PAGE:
The central government has conceded that IB is a civilian organization with no police powers and that the Group of Ministers (a committee formed after the Kargil War to assess India’s security apparatus) noted that IB operates with a formal charter. However, according to the government, this does not necessarily mean that IB’s existence is unconstitutional. In response to the court, the government has pointed to that “the Intelligence Bureau finds mention at S.No.8 in the Union list under the 7th Schedule of the Constitution of India.” As the Task Force report, points, this makes the IB not a statutory body but rather “an ad hoc administrative arrangement by the Executive.” As of June 7, 2012, the court has been adjourned and the next hearing date is June 29, 2012.

 

Who Will Watch the Watchmen? (by Arvind Radhakrishnan, Daily News & Analysis)

Legally Empowering the Sentinels of the Nation (by Manish Tewari, Observer Research Foundation)

Malgovernance in the Age of Intelligence (by Manish Tewari, The New Indian Express)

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Former Directors:

Nehchal Sandhu

Nehchal Sandhu served as the 23rd (since independence) director of the Intelligence Bureau from December 2010 until December 2012. He is a four-star police officer. Sandhu graduated with honors in science from St. Stephen’s College in New Delhi. He joined the Indian Police Service (IPS) as a career officer in 1973 and transferred over to IB in 1978. As a police officer, he served in the sensitive areas of Punjab and Jammu and Kashmir. He has also served overseas in Canada as a counselor in the High Commission of India in Ottawa. His many awards include the Indian Police Medal for Meritorious Service (1988) and President’s Police Medal for Distinguished Service (1998).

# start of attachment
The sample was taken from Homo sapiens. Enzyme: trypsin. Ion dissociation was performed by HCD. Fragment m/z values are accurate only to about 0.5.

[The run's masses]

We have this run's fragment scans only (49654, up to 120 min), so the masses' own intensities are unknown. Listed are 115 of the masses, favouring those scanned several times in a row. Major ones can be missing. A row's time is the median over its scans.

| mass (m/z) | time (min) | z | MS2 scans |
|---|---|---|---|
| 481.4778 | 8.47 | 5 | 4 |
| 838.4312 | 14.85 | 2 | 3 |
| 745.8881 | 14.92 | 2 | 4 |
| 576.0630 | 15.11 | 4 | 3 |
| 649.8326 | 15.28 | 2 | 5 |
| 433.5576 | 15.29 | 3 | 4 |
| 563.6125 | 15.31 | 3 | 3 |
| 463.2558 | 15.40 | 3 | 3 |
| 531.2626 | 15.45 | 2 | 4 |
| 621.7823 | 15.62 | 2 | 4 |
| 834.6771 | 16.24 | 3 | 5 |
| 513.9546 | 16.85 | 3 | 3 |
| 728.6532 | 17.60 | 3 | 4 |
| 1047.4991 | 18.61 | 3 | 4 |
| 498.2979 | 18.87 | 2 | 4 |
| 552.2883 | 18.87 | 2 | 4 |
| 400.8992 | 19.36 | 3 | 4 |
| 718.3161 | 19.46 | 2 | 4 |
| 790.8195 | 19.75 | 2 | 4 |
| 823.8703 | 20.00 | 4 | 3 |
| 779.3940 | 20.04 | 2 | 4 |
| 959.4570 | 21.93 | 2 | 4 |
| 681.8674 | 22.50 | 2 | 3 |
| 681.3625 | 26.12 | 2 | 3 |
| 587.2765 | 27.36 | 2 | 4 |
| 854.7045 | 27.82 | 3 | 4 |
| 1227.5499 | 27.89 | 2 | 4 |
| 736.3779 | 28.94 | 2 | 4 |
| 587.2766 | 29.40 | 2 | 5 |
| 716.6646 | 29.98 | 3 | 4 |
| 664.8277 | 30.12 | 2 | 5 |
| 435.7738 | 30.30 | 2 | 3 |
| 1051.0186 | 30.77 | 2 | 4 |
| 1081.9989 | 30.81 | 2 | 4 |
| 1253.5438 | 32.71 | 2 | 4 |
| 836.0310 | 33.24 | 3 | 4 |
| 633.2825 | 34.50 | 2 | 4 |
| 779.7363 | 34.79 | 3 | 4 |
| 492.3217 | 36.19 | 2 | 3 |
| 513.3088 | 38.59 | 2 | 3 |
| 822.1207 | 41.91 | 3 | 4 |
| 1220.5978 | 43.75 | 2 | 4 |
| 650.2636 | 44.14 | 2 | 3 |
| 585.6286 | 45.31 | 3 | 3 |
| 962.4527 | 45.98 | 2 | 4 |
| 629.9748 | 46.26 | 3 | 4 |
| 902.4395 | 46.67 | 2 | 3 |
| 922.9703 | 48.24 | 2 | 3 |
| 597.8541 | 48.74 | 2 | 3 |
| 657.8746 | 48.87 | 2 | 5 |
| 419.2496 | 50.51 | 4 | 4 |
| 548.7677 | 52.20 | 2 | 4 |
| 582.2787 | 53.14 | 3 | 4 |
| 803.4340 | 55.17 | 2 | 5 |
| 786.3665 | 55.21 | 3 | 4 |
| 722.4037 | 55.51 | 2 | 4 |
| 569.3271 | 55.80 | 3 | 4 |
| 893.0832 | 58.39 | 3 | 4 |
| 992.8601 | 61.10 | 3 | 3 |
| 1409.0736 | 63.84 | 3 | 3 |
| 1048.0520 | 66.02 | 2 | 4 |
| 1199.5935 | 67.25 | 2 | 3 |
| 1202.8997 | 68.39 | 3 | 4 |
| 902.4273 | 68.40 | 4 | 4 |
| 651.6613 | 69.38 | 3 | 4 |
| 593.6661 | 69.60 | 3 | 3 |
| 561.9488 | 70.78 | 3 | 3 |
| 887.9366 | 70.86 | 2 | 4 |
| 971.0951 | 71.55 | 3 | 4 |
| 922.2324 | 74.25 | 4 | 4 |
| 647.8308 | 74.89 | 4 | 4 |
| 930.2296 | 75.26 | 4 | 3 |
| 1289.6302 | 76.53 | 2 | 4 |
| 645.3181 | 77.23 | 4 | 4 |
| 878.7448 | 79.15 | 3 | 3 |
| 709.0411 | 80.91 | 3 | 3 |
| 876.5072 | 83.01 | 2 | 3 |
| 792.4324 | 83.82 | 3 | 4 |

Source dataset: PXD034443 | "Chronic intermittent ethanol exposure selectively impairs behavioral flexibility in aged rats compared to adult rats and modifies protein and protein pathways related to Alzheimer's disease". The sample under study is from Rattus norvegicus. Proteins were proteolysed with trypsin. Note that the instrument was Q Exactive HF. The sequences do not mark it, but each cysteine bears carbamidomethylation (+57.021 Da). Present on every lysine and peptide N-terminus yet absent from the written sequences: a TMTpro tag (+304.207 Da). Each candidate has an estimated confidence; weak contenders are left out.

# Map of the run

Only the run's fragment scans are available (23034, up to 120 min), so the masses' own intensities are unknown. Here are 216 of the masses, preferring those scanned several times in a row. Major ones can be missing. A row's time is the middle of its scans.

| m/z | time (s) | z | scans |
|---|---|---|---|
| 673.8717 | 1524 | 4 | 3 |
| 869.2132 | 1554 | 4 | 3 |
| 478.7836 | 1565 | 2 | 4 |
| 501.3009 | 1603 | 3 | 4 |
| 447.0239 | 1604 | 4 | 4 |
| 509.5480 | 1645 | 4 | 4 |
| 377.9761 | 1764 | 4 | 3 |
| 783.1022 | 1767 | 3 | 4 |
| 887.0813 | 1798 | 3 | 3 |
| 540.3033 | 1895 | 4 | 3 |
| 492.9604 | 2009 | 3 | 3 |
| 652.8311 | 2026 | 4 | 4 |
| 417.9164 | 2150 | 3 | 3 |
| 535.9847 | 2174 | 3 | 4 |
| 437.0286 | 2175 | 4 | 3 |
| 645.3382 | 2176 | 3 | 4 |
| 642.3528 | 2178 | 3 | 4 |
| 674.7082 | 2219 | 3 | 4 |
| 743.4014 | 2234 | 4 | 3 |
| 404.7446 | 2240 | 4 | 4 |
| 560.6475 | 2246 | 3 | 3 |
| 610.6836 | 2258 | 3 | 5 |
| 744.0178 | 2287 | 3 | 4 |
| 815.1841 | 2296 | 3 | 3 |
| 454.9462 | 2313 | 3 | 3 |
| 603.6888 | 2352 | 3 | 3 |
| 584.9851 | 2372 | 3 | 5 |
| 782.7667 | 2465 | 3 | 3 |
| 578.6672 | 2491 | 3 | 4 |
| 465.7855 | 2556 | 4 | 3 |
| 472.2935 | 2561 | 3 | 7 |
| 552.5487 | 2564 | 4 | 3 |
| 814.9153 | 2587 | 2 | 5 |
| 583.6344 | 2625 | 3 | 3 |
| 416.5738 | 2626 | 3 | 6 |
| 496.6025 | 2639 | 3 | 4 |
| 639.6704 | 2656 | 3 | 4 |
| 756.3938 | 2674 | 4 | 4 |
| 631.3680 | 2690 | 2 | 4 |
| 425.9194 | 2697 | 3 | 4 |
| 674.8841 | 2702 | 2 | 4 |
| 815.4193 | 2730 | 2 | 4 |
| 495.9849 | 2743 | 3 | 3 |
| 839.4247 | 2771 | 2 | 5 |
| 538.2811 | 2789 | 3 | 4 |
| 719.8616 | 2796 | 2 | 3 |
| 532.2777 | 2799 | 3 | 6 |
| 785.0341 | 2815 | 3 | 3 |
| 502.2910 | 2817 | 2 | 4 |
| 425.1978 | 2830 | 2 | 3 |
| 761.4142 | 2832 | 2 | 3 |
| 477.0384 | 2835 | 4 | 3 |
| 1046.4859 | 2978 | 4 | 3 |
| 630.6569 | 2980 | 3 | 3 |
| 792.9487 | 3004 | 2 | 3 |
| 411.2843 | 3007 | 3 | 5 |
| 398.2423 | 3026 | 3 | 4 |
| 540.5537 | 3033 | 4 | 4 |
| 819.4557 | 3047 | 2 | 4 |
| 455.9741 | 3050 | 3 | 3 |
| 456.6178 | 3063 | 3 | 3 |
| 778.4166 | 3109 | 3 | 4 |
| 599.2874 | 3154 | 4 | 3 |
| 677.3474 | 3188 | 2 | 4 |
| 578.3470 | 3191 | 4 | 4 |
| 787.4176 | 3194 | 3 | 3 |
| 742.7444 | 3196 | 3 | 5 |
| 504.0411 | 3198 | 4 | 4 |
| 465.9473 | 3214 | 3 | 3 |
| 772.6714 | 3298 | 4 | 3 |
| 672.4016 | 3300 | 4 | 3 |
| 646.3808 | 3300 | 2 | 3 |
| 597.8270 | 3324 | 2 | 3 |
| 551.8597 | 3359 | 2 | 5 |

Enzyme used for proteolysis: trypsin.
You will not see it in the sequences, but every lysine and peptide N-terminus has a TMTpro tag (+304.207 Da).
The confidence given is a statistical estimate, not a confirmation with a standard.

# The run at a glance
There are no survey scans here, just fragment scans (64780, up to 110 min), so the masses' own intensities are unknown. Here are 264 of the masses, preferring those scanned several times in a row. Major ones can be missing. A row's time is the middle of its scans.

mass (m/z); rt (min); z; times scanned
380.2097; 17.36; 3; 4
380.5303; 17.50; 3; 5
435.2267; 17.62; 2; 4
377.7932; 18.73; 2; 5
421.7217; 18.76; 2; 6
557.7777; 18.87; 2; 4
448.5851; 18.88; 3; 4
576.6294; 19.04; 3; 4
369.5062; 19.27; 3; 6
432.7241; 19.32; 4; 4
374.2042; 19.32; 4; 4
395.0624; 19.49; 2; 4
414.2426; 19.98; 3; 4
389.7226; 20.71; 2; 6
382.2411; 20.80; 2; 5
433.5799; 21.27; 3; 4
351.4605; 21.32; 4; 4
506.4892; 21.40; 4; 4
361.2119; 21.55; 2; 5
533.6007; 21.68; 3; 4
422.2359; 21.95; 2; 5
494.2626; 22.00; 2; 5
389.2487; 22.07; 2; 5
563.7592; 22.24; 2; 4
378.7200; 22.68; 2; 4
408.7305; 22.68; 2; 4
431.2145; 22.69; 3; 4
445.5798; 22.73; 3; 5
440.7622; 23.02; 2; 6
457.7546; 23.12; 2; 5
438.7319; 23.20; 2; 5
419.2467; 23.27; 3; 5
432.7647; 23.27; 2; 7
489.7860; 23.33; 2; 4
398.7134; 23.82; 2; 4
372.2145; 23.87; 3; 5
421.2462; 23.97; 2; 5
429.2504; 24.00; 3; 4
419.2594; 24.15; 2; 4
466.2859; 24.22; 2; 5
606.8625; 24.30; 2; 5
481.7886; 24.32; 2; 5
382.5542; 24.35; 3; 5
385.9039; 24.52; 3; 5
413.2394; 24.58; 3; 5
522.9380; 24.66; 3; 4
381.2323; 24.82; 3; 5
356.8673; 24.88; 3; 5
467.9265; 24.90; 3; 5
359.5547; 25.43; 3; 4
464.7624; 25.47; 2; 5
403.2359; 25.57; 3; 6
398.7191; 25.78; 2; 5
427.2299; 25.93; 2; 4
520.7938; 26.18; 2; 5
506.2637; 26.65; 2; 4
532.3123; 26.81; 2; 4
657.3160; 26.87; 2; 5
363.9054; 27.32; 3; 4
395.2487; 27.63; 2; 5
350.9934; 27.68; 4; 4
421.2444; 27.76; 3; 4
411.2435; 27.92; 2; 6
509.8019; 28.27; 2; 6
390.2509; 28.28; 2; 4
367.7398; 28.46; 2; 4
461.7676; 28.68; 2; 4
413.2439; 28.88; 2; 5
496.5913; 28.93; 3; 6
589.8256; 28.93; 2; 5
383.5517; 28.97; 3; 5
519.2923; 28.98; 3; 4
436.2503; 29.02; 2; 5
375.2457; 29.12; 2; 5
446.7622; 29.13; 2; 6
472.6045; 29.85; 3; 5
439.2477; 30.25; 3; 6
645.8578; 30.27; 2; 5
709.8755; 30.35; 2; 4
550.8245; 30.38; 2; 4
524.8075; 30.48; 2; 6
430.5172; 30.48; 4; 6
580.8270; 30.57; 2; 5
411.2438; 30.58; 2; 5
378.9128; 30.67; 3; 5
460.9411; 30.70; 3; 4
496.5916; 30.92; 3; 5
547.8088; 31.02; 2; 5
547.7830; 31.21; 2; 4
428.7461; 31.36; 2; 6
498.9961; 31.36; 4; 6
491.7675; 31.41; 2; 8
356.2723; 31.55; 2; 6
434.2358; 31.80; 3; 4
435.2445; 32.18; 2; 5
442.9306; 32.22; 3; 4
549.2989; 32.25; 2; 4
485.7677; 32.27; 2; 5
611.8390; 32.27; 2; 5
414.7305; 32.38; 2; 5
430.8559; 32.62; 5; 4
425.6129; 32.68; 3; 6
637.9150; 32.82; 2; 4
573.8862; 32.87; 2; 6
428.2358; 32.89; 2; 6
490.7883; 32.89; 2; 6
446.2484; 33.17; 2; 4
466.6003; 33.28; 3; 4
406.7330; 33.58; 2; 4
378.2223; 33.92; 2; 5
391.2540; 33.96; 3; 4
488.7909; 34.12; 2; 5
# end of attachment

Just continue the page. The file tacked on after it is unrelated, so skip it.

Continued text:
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Founded: 1887 (as Central Special Branch); named Intelligence Bureau in 1920
Annual Budget: Rs. 1073 crore ($210.9 million) (2012-2013)
Employees: Classified (estimated: 25,000)
Official Website: http://www.mha.nic.in/
Intelligence Bureau
  • Latest News
Bookmark and Share
Overview: